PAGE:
The Arizona International Film Festival is now in its 25th year of bringing the work of independent filmmakers to the people of Tucson. Now through May 1, moviegoers will be treated to work from independent filmmakers hailing from 25 countries.
The festival kicked off April 14 with a docket of 88 shorts, animated films, documentaries, and feature-length films. You can find them at 9 locations around Tucson (full list available on the film festival website).
This year, there are a few things to look for:
The Selection Committee for the festival praised the quality and diversity of the submissions this year, and you can see what they were talking about in the films that made the cut.
Documentaries represent about a third of the showings, with 27 films. War stories bring us into the world of Japanese-American internment camps in A Bitter Legacy, post-war communities in Sierra Leone turning to music for solidarity and strength in Guns to Mics, lifelong struggles to heal from PTSD in Return to Dak To, and horrifying daily realities of Afghan violence in Kandahar Journals. You’ll also find tales of overcoming adversity, as in Good Business, the story of a Cape Town entrepreneur gave people of color good-paying jobs in retail and management — long before it was legal in apartheid South Africa.
There are also plenty of offerings in drama, comedy, sci-fi, action, and horror. A coming-of-age story from Saudi Arabia pits a young girl’s love for dance — a forbidden activity — against her duty to family in Arabian Swan. A Swiss dystopian short, Don’t Mess With the Sharkies, imagines a world where humans are stamped out by a superior species. And in West Coast, 4 French teenagers decide to make the most of their last year in Brittany together by getting into as many shenanigans as possible.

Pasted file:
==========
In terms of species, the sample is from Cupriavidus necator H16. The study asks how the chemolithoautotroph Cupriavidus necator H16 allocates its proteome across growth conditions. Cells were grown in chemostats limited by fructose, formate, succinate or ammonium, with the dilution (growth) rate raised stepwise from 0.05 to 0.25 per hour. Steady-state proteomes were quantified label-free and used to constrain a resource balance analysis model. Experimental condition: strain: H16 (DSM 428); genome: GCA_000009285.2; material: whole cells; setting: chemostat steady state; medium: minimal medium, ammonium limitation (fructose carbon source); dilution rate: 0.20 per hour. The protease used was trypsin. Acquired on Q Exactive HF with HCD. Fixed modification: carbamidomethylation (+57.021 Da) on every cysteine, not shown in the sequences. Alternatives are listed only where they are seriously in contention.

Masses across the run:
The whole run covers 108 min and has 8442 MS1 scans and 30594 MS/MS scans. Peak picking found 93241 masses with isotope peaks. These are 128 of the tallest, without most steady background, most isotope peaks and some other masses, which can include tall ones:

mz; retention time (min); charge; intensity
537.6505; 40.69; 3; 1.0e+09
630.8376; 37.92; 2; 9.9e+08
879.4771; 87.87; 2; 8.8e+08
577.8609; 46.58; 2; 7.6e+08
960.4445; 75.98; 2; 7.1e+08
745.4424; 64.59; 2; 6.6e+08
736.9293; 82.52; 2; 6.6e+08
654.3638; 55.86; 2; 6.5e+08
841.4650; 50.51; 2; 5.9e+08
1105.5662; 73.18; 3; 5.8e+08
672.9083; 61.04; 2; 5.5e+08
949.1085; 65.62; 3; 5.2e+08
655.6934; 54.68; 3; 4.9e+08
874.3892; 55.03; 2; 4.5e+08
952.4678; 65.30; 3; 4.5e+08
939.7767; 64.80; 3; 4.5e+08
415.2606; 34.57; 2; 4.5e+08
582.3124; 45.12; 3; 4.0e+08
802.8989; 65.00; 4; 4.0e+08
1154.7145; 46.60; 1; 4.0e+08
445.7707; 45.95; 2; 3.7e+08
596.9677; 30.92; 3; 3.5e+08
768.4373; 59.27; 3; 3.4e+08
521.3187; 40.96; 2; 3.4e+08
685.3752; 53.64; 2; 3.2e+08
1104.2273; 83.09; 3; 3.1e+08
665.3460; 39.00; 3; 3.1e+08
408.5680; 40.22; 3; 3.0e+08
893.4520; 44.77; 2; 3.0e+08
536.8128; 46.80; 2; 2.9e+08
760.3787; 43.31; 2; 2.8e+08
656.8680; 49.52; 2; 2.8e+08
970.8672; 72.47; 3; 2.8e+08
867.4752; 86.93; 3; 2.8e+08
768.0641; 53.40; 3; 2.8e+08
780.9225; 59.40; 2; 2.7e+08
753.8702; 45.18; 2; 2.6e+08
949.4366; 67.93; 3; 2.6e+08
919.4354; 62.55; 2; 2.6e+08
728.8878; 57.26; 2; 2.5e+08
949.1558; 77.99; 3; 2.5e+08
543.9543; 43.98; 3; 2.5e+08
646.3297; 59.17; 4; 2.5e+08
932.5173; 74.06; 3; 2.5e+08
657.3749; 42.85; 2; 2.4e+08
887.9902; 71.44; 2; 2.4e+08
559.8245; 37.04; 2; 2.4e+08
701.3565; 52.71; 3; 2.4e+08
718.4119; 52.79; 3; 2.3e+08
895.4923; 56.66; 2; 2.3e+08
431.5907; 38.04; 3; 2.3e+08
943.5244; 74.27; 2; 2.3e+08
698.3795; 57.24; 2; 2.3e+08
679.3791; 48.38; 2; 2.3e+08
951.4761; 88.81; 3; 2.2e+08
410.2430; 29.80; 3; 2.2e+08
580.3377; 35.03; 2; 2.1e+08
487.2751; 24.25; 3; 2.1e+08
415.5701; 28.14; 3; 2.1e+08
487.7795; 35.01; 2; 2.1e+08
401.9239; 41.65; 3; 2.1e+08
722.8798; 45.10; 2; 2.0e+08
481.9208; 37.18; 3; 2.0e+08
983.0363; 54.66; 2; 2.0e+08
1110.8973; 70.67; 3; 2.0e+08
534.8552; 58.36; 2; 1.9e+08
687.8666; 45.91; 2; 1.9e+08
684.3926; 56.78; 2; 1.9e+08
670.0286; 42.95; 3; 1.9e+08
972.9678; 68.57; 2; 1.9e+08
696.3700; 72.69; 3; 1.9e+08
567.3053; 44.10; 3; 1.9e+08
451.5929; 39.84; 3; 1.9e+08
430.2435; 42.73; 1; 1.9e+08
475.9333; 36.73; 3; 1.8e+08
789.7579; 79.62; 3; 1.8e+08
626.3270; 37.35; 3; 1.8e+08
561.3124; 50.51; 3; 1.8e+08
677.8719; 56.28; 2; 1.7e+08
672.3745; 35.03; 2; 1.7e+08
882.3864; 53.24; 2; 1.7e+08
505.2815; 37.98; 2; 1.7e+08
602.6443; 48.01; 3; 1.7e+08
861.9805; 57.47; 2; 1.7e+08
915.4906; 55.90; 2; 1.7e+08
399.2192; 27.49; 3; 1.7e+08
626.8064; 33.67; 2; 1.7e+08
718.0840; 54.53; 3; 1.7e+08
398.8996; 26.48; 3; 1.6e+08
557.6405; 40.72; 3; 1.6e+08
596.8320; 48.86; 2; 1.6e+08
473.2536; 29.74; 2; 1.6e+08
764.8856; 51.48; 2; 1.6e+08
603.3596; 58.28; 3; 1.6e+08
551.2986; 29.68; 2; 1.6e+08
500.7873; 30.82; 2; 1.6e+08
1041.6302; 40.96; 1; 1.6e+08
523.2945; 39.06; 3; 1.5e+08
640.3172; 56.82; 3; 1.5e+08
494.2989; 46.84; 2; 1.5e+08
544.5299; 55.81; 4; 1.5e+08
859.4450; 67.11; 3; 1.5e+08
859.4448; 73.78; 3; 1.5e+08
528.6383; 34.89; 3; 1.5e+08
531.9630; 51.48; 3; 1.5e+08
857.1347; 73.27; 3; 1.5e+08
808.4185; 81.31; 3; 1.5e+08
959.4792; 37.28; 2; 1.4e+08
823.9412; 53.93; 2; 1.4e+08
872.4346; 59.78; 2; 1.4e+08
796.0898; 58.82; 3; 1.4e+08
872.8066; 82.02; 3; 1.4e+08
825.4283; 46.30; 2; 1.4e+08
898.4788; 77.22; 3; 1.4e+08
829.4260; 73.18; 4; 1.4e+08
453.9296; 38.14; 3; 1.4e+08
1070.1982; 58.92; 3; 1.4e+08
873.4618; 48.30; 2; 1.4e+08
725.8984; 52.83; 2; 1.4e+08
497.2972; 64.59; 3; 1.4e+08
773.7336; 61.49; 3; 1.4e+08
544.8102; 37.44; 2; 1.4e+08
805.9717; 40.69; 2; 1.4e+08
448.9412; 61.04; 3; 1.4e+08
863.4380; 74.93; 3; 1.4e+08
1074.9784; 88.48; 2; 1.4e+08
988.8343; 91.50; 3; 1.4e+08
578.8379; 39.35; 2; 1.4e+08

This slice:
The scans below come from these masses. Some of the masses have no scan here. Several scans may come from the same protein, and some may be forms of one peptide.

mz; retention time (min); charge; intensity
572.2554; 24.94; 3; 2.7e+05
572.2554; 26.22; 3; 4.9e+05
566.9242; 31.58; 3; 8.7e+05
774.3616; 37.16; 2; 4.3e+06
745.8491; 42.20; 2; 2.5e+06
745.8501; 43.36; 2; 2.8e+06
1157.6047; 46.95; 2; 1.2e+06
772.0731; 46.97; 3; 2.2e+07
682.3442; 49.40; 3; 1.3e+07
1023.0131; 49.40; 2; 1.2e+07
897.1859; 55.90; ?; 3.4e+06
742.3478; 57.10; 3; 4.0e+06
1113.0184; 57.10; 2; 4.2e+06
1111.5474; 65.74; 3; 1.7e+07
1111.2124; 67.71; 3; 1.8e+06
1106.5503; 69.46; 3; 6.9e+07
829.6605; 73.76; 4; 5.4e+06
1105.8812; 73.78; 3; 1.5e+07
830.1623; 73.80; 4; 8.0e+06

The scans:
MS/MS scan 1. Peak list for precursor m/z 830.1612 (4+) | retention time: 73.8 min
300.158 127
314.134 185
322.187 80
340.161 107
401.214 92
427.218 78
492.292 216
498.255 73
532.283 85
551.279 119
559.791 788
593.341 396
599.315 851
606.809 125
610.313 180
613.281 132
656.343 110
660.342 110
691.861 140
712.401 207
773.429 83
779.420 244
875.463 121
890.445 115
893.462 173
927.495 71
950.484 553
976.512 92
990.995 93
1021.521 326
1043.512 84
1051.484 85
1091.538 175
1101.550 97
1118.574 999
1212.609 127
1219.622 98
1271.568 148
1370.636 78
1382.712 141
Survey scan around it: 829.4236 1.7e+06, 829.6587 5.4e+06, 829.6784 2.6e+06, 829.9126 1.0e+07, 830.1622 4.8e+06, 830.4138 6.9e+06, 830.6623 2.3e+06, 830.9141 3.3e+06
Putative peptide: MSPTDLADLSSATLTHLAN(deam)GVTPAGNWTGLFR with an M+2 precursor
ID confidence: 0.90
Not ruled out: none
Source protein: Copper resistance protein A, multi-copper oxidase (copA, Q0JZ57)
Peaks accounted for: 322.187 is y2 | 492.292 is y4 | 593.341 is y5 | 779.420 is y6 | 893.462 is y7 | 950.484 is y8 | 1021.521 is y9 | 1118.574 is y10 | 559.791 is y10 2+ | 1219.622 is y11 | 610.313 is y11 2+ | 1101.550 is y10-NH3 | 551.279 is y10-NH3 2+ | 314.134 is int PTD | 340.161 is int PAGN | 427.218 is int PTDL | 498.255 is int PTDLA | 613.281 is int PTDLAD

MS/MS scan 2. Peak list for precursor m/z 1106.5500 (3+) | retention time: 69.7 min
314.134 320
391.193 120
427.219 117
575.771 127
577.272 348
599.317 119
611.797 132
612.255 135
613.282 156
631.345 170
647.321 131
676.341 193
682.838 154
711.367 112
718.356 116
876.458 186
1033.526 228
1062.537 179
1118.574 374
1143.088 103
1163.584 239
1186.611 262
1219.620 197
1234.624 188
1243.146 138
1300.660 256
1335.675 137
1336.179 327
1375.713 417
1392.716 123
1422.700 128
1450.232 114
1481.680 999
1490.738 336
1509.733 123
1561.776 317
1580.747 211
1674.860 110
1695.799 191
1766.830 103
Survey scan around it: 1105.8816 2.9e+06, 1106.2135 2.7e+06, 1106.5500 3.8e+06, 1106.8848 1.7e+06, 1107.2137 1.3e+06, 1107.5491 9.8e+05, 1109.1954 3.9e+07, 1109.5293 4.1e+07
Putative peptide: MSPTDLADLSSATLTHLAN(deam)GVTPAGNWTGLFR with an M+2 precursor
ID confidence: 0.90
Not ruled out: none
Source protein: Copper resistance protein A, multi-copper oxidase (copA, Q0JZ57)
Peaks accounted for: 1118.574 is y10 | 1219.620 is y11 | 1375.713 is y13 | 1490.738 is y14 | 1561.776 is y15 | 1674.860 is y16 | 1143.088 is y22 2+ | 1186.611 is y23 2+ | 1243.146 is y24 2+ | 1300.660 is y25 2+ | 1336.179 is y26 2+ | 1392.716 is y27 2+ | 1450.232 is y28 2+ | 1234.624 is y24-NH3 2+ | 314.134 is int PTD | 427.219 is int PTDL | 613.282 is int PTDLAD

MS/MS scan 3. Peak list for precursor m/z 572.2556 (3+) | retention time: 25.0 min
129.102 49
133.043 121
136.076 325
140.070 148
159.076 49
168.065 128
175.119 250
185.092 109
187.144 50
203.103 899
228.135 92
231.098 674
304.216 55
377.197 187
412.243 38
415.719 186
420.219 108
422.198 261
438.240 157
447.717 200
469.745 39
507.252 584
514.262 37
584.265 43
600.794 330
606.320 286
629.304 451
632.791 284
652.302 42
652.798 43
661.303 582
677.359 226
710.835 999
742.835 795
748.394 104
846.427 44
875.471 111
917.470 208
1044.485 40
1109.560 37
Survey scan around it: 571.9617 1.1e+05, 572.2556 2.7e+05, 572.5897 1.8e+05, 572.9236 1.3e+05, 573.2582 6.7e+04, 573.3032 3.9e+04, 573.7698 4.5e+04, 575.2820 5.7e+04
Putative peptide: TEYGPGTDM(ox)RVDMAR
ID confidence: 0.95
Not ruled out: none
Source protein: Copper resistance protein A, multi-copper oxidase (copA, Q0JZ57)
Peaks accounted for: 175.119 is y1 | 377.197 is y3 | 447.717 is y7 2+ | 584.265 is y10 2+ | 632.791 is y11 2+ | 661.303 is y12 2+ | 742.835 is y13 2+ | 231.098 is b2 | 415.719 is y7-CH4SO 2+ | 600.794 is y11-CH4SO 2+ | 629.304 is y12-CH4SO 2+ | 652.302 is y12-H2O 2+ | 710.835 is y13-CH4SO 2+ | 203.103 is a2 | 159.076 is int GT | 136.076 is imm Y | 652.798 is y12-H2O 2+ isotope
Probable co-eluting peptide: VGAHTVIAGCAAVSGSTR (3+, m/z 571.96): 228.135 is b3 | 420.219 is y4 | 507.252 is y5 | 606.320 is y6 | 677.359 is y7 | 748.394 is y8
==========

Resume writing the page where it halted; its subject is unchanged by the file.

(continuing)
And we’re not just talking about the Star Wars dogfight-in-the-cosmos variety. Special effects are now both more prevalent and subtler than ever. They’re frequently used to enhance actors’ faces and bodies in post-production. To give you an idea of what post-production is now capable of, Tucson plastic surgeon Dr. Jerold Olson lists 9 ways rhinoplasty can alter the nose — and visual effects can now achieve most of them on screen.
The bigger the budget, the more comprehensive the effects. Of course, unlike the real thing, visual effects won’t offer lasting benefits to an actor’s appearance.
At any showing, you can now purchase tickets for just that screening ($8), a bundle of 5 for $25, or an all-access pass, which costs $100. Some films are shown for free at community screenings with film panels; they’ve also grouped short films by genre or by country of origin. In many cases, the filmmaker will also be present. If you’re particularly interested in a certain film and want to make sure to get a seat, you can also head to BrownPaperTickets.com to snag your tickets in advance for most screenings.
For all the latest updates on the film festival, follow them on Twitter @AZFilmFest.
Thank you to Foothills Dermatology & Facial Plastic Surgery for sponsoring this post.